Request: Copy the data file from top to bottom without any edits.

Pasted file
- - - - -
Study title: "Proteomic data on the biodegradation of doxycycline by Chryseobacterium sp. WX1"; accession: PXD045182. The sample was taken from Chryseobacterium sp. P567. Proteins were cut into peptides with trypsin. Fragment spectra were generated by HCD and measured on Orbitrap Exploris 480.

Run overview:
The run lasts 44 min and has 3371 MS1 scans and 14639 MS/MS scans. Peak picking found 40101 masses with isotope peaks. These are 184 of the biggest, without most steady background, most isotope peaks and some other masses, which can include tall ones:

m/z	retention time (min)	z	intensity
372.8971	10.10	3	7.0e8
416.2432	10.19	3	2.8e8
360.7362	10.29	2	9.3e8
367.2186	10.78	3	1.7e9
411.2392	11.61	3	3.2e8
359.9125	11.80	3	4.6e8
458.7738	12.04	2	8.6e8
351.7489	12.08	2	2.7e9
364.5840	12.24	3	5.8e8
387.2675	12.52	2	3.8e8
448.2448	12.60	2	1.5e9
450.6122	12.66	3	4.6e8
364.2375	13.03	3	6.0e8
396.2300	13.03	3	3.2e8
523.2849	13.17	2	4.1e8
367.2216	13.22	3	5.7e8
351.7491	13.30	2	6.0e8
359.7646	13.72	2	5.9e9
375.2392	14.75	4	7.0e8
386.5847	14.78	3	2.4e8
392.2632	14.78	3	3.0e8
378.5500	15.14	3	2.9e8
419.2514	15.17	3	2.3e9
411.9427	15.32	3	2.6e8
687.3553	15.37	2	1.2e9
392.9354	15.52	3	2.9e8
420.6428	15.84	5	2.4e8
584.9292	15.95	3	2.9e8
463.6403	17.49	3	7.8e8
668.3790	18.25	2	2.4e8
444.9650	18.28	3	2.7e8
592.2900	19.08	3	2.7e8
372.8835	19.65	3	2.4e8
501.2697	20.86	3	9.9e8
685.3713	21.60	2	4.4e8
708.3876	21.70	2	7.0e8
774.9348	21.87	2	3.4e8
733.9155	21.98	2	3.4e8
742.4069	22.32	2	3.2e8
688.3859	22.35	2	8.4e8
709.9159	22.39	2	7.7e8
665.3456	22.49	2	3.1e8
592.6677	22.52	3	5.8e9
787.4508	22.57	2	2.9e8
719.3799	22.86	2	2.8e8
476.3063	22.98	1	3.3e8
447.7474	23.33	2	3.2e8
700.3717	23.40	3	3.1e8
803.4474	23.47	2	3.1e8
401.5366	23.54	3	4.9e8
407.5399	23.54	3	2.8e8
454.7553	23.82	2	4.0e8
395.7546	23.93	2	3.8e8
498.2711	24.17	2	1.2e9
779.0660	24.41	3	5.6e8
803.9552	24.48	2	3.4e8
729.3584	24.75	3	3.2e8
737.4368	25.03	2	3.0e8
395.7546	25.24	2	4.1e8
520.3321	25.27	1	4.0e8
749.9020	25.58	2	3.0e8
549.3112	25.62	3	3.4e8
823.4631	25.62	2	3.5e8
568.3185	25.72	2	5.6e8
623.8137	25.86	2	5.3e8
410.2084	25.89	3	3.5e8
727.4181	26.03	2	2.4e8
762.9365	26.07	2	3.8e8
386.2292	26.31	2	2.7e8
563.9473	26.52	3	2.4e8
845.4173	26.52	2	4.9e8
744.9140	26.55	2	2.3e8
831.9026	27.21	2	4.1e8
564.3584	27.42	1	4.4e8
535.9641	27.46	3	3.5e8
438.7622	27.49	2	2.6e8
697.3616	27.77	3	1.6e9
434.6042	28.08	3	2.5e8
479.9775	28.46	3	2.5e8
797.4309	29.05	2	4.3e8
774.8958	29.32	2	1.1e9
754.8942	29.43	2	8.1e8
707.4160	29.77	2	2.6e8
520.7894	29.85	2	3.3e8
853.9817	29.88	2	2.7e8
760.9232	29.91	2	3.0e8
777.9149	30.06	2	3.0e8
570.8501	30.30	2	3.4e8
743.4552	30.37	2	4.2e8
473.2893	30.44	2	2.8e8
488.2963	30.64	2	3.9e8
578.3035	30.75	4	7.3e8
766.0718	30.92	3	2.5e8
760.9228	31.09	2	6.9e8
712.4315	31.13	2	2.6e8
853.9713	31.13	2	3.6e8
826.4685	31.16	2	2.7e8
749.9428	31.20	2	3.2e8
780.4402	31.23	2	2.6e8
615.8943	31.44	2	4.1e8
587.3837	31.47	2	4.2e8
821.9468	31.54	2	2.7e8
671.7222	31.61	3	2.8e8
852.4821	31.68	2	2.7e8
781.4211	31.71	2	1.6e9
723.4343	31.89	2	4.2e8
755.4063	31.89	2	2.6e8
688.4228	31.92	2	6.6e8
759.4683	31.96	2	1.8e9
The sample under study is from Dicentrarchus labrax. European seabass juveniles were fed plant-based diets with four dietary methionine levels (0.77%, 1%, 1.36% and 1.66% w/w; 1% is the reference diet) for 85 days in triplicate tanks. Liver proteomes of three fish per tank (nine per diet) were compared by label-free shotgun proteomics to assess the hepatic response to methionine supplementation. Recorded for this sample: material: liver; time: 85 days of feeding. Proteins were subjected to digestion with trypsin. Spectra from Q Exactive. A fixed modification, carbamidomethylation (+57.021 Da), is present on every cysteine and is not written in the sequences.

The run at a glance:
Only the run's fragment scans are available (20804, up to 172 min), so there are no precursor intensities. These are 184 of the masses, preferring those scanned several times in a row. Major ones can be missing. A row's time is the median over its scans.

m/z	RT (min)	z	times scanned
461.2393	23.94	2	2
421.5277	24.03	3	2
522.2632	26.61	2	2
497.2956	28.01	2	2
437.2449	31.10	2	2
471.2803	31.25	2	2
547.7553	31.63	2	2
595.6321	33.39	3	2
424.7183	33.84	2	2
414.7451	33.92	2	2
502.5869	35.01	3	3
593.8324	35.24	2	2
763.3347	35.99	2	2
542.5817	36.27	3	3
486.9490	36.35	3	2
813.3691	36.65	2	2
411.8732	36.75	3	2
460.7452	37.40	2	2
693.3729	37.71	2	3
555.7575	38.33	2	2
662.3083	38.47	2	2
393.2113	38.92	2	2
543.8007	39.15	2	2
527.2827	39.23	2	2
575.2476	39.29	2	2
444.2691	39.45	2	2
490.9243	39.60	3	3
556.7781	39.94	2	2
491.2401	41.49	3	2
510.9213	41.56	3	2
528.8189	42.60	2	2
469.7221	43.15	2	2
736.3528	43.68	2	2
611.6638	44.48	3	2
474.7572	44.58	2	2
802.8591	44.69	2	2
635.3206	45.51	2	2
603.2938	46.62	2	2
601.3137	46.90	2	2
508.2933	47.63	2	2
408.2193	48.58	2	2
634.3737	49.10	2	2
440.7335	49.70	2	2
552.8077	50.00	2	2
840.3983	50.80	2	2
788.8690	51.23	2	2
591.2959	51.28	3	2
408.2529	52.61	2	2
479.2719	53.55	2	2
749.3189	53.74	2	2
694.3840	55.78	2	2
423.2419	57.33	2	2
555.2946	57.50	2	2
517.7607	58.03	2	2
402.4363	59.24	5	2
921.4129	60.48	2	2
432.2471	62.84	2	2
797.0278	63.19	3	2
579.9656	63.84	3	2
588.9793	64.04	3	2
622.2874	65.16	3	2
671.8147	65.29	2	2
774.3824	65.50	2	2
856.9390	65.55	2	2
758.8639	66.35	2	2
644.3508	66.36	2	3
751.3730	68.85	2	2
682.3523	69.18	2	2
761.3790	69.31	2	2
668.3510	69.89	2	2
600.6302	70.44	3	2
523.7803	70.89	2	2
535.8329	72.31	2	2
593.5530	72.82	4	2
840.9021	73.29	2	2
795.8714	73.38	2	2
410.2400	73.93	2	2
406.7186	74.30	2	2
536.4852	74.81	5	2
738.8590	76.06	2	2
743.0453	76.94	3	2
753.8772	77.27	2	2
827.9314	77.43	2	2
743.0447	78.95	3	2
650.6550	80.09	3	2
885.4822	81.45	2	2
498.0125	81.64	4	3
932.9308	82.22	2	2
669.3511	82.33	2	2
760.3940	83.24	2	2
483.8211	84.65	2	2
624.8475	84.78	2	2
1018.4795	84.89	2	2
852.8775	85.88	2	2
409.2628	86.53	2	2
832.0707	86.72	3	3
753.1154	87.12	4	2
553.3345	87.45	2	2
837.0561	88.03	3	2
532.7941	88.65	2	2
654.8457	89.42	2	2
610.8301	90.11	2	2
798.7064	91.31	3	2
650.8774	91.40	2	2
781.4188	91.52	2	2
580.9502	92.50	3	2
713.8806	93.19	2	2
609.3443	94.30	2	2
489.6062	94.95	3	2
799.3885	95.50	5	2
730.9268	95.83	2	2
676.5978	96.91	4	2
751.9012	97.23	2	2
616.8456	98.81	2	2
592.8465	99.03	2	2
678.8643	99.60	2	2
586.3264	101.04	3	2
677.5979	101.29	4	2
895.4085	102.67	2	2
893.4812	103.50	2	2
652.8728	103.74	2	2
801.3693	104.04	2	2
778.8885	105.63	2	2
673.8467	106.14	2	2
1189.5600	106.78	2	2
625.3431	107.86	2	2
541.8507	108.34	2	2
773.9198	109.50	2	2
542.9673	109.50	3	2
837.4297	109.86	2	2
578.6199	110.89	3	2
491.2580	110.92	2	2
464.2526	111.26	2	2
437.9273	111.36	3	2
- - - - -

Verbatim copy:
Study title: "Proteomic data on the biodegradation of doxycycline by Chryseobacterium sp. WX1"; accession: PXD045182. The sample was taken from Chryseobacterium sp. P567. Proteins were cut into peptides with trypsin. Fragment spectra were generated by HCD and measured on Orbitrap Exploris 480.

Run overview:
The run lasts 44 min and has 3371 MS1 scans and 14639 MS/MS scans. Peak picking found 40101 masses with isotope peaks. These are 184 of the biggest, without most steady background, most isotope peaks and some other masses, which can include tall ones:

m/z	retention time (min)	z	intensity
372.8971	10.10	3	7.0e8
416.2432	10.19	3	2.8e8
360.7362	10.29	2	9.3e8
367.2186	10.78	3	1.7e9
411.2392	11.61	3	3.2e8
359.9125	11.80	3	4.6e8
458.7738	12.04	2	8.6e8
351.7489	12.08	2	2.7e9
364.5840	12.24	3	5.8e8
387.2675	12.52	2	3.8e8
448.2448	12.60	2	1.5e9
450.6122	12.66	3	4.6e8
364.2375	13.03	3	6.0e8
396.2300	13.03	3	3.2e8
523.2849	13.17	2	4.1e8
367.2216	13.22	3	5.7e8
351.7491	13.30	2	6.0e8
359.7646	13.72	2	5.9e9
375.2392	14.75	4	7.0e8
386.5847	14.78	3	2.4e8
392.2632	14.78	3	3.0e8
378.5500	15.14	3	2.9e8
419.2514	15.17	3	2.3e9
411.9427	15.32	3	2.6e8
687.3553	15.37	2	1.2e9
392.9354	15.52	3	2.9e8
420.6428	15.84	5	2.4e8
584.9292	15.95	3	2.9e8
463.6403	17.49	3	7.8e8
668.3790	18.25	2	2.4e8
444.9650	18.28	3	2.7e8
592.2900	19.08	3	2.7e8
372.8835	19.65	3	2.4e8
501.2697	20.86	3	9.9e8
685.3713	21.60	2	4.4e8
708.3876	21.70	2	7.0e8
774.9348	21.87	2	3.4e8
733.9155	21.98	2	3.4e8
742.4069	22.32	2	3.2e8
688.3859	22.35	2	8.4e8
709.9159	22.39	2	7.7e8
665.3456	22.49	2	3.1e8
592.6677	22.52	3	5.8e9
787.4508	22.57	2	2.9e8
719.3799	22.86	2	2.8e8
476.3063	22.98	1	3.3e8
447.7474	23.33	2	3.2e8
700.3717	23.40	3	3.1e8
803.4474	23.47	2	3.1e8
401.5366	23.54	3	4.9e8
407.5399	23.54	3	2.8e8
454.7553	23.82	2	4.0e8
395.7546	23.93	2	3.8e8
498.2711	24.17	2	1.2e9
779.0660	24.41	3	5.6e8
803.9552	24.48	2	3.4e8
729.3584	24.75	3	3.2e8
737.4368	25.03	2	3.0e8
395.7546	25.24	2	4.1e8
520.3321	25.27	1	4.0e8
749.9020	25.58	2	3.0e8
549.3112	25.62	3	3.4e8
823.4631	25.62	2	3.5e8
568.3185	25.72	2	5.6e8
623.8137	25.86	2	5.3e8
410.2084	25.89	3	3.5e8
727.4181	26.03	2	2.4e8
762.9365	26.07	2	3.8e8
386.2292	26.31	2	2.7e8
563.9473	26.52	3	2.4e8
845.4173	26.52	2	4.9e8
744.9140	26.55	2	2.3e8
831.9026	27.21	2	4.1e8
564.3584	27.42	1	4.4e8
535.9641	27.46	3	3.5e8
438.7622	27.49	2	2.6e8
697.3616	27.77	3	1.6e9
434.6042	28.08	3	2.5e8
479.9775	28.46	3	2.5e8
797.4309	29.05	2	4.3e8
774.8958	29.32	2	1.1e9
754.8942	29.43	2	8.1e8
707.4160	29.77	2	2.6e8
520.7894	29.85	2	3.3e8
853.9817	29.88	2	2.7e8
760.9232	29.91	2	3.0e8
777.9149	30.06	2	3.0e8
570.8501	30.30	2	3.4e8
743.4552	30.37	2	4.2e8
473.2893	30.44	2	2.8e8
488.2963	30.64	2	3.9e8
578.3035	30.75	4	7.3e8
766.0718	30.92	3	2.5e8
760.9228	31.09	2	6.9e8
712.4315	31.13	2	2.6e8
853.9713	31.13	2	3.6e8
826.4685	31.16	2	2.7e8
749.9428	31.20	2	3.2e8
780.4402	31.23	2	2.6e8
615.8943	31.44	2	4.1e8
587.3837	31.47	2	4.2e8
821.9468	31.54	2	2.7e8
671.7222	31.61	3	2.8e8
852.4821	31.68	2	2.7e8
781.4211	31.71	2	1.6e9
723.4343	31.89	2	4.2e8
755.4063	31.89	2	2.6e8
688.4228	31.92	2	6.6e8
759.4683	31.96	2	1.8e9
The sample under study is from Dicentrarchus labrax. European seabass juveniles were fed plant-based diets with four dietary methionine levels (0.77%, 1%, 1.36% and 1.66% w/w; 1% is the reference diet) for 85 days in triplicate tanks. Liver proteomes of three fish per tank (nine per diet) were compared by label-free shotgun proteomics to assess the hepatic response to methionine supplementation. Recorded for this sample: material: liver; time: 85 days of feeding. Proteins were subjected to digestion with trypsin. Spectra from Q Exactive. A fixed modification, carbamidomethylation (+57.021 Da), is present on every cysteine and is not written in the sequences.

The run at a glance:
Only the run's fragment scans are available (20804, up to 172 min), so there are no precursor intensities. These are 184 of the masses, preferring those scanned several times in a row. Major ones can be missing. A row's time is the median over its scans.

m/z	RT (min)	z	times scanned
461.2393	23.94	2	2
421.5277	24.03	3	2
522.2632	26.61	2	2
497.2956	28.01	2	2
437.2449	31.10	2	2
471.2803	31.25	2	2
547.7553	31.63	2	2
595.6321	33.39	3	2
424.7183	33.84	2	2
414.7451	33.92	2	2
502.5869	35.01	3	3
593.8324	35.24	2	2
763.3347	35.99	2	2
542.5817	36.27	3	3
486.9490	36.35	3	2
813.3691	36.65	2	2
411.8732	36.75	3	2
460.7452	37.40	2	2
693.3729	37.71	2	3
555.7575	38.33	2	2
662.3083	38.47	2	2
393.2113	38.92	2	2
543.8007	39.15	2	2
527.2827	39.23	2	2
575.2476	39.29	2	2
444.2691	39.45	2	2
490.9243	39.60	3	3
556.7781	39.94	2	2
491.2401	41.49	3	2
510.9213	41.56	3	2
528.8189	42.60	2	2
469.7221	43.15	2	2
736.3528	43.68	2	2
611.6638	44.48	3	2
474.7572	44.58	2	2
802.8591	44.69	2	2
635.3206	45.51	2	2
603.2938	46.62	2	2
601.3137	46.90	2	2
508.2933	47.63	2	2
408.2193	48.58	2	2
634.3737	49.10	2	2
440.7335	49.70	2	2
552.8077	50.00	2	2
840.3983	50.80	2	2
788.8690	51.23	2	2
591.2959	51.28	3	2
408.2529	52.61	2	2
479.2719	53.55	2	2
749.3189	53.74	2	2
694.3840	55.78	2	2
423.2419	57.33	2	2
555.2946	57.50	2	2
517.7607	58.03	2	2
402.4363	59.24	5	2
921.4129	60.48	2	2
432.2471	62.84	2	2
797.0278	63.19	3	2
579.9656	63.84	3	2
588.9793	64.04	3	2
622.2874	65.16	3	2
671.8147	65.29	2	2
774.3824	65.50	2	2
856.9390	65.55	2	2
758.8639	66.35	2	2
644.3508	66.36	2	3
751.3730	68.85	2	2
682.3523	69.18	2	2
761.3790	69.31	2	2
668.3510	69.89	2	2
600.6302	70.44	3	2
523.7803	70.89	2	2
535.8329	72.31	2	2
593.5530	72.82	4	2
840.9021	73.29	2	2
795.8714	73.38	2	2
410.2400	73.93	2	2
406.7186	74.30	2	2
536.4852	74.81	5	2
738.8590	76.06	2	2
743.0453	76.94	3	2
753.8772	77.27	2	2
827.9314	77.43	2	2
743.0447	78.95	3	2
650.6550	80.09	3	2
885.4822	81.45	2	2
498.0125	81.64	4	3
932.9308	82.22	2	2
669.3511	82.33	2	2
760.3940	83.24	2	2
483.8211	84.65	2	2
624.8475	84.78	2	2
1018.4795	84.89	2	2
852.8775	85.88	2	2
409.2628	86.53	2	2
832.0707	86.72	3	3
753.1154	87.12	4	2
553.3345	87.45	2	2
837.0561	88.03	3	2
532.7941	88.65	2	2
654.8457	89.42	2	2
610.8301	90.11	2	2
798.7064	91.31	3	2
650.8774	91.40	2	2
781.4188	91.52	2	2
580.9502	92.50	3	2
713.8806	93.19	2	2
609.3443	94.30	2	2
489.6062	94.95	3	2
799.3885	95.50	5	2
730.9268	95.83	2	2
676.5978	96.91	4	2
751.9012	97.23	2	2
616.8456	98.81	2	2
592.8465	99.03	2	2
678.8643	99.60	2	2
586.3264	101.04	3	2
677.5979	101.29	4	2
895.4085	102.67	2	2
893.4812	103.50	2	2
652.8728	103.74	2	2
801.3693	104.04	2	2
778.8885	105.63	2	2
673.8467	106.14	2	2
1189.5600	106.78	2	2
625.3431	107.86	2	2
541.8507	108.34	2	2
773.9198	109.50	2	2
542.9673	109.50	3	2
837.4297	109.86	2	2
578.6199	110.89	3	2
491.2580	110.92	2	2
464.2526	111.26	2	2
437.9273	111.36	3	2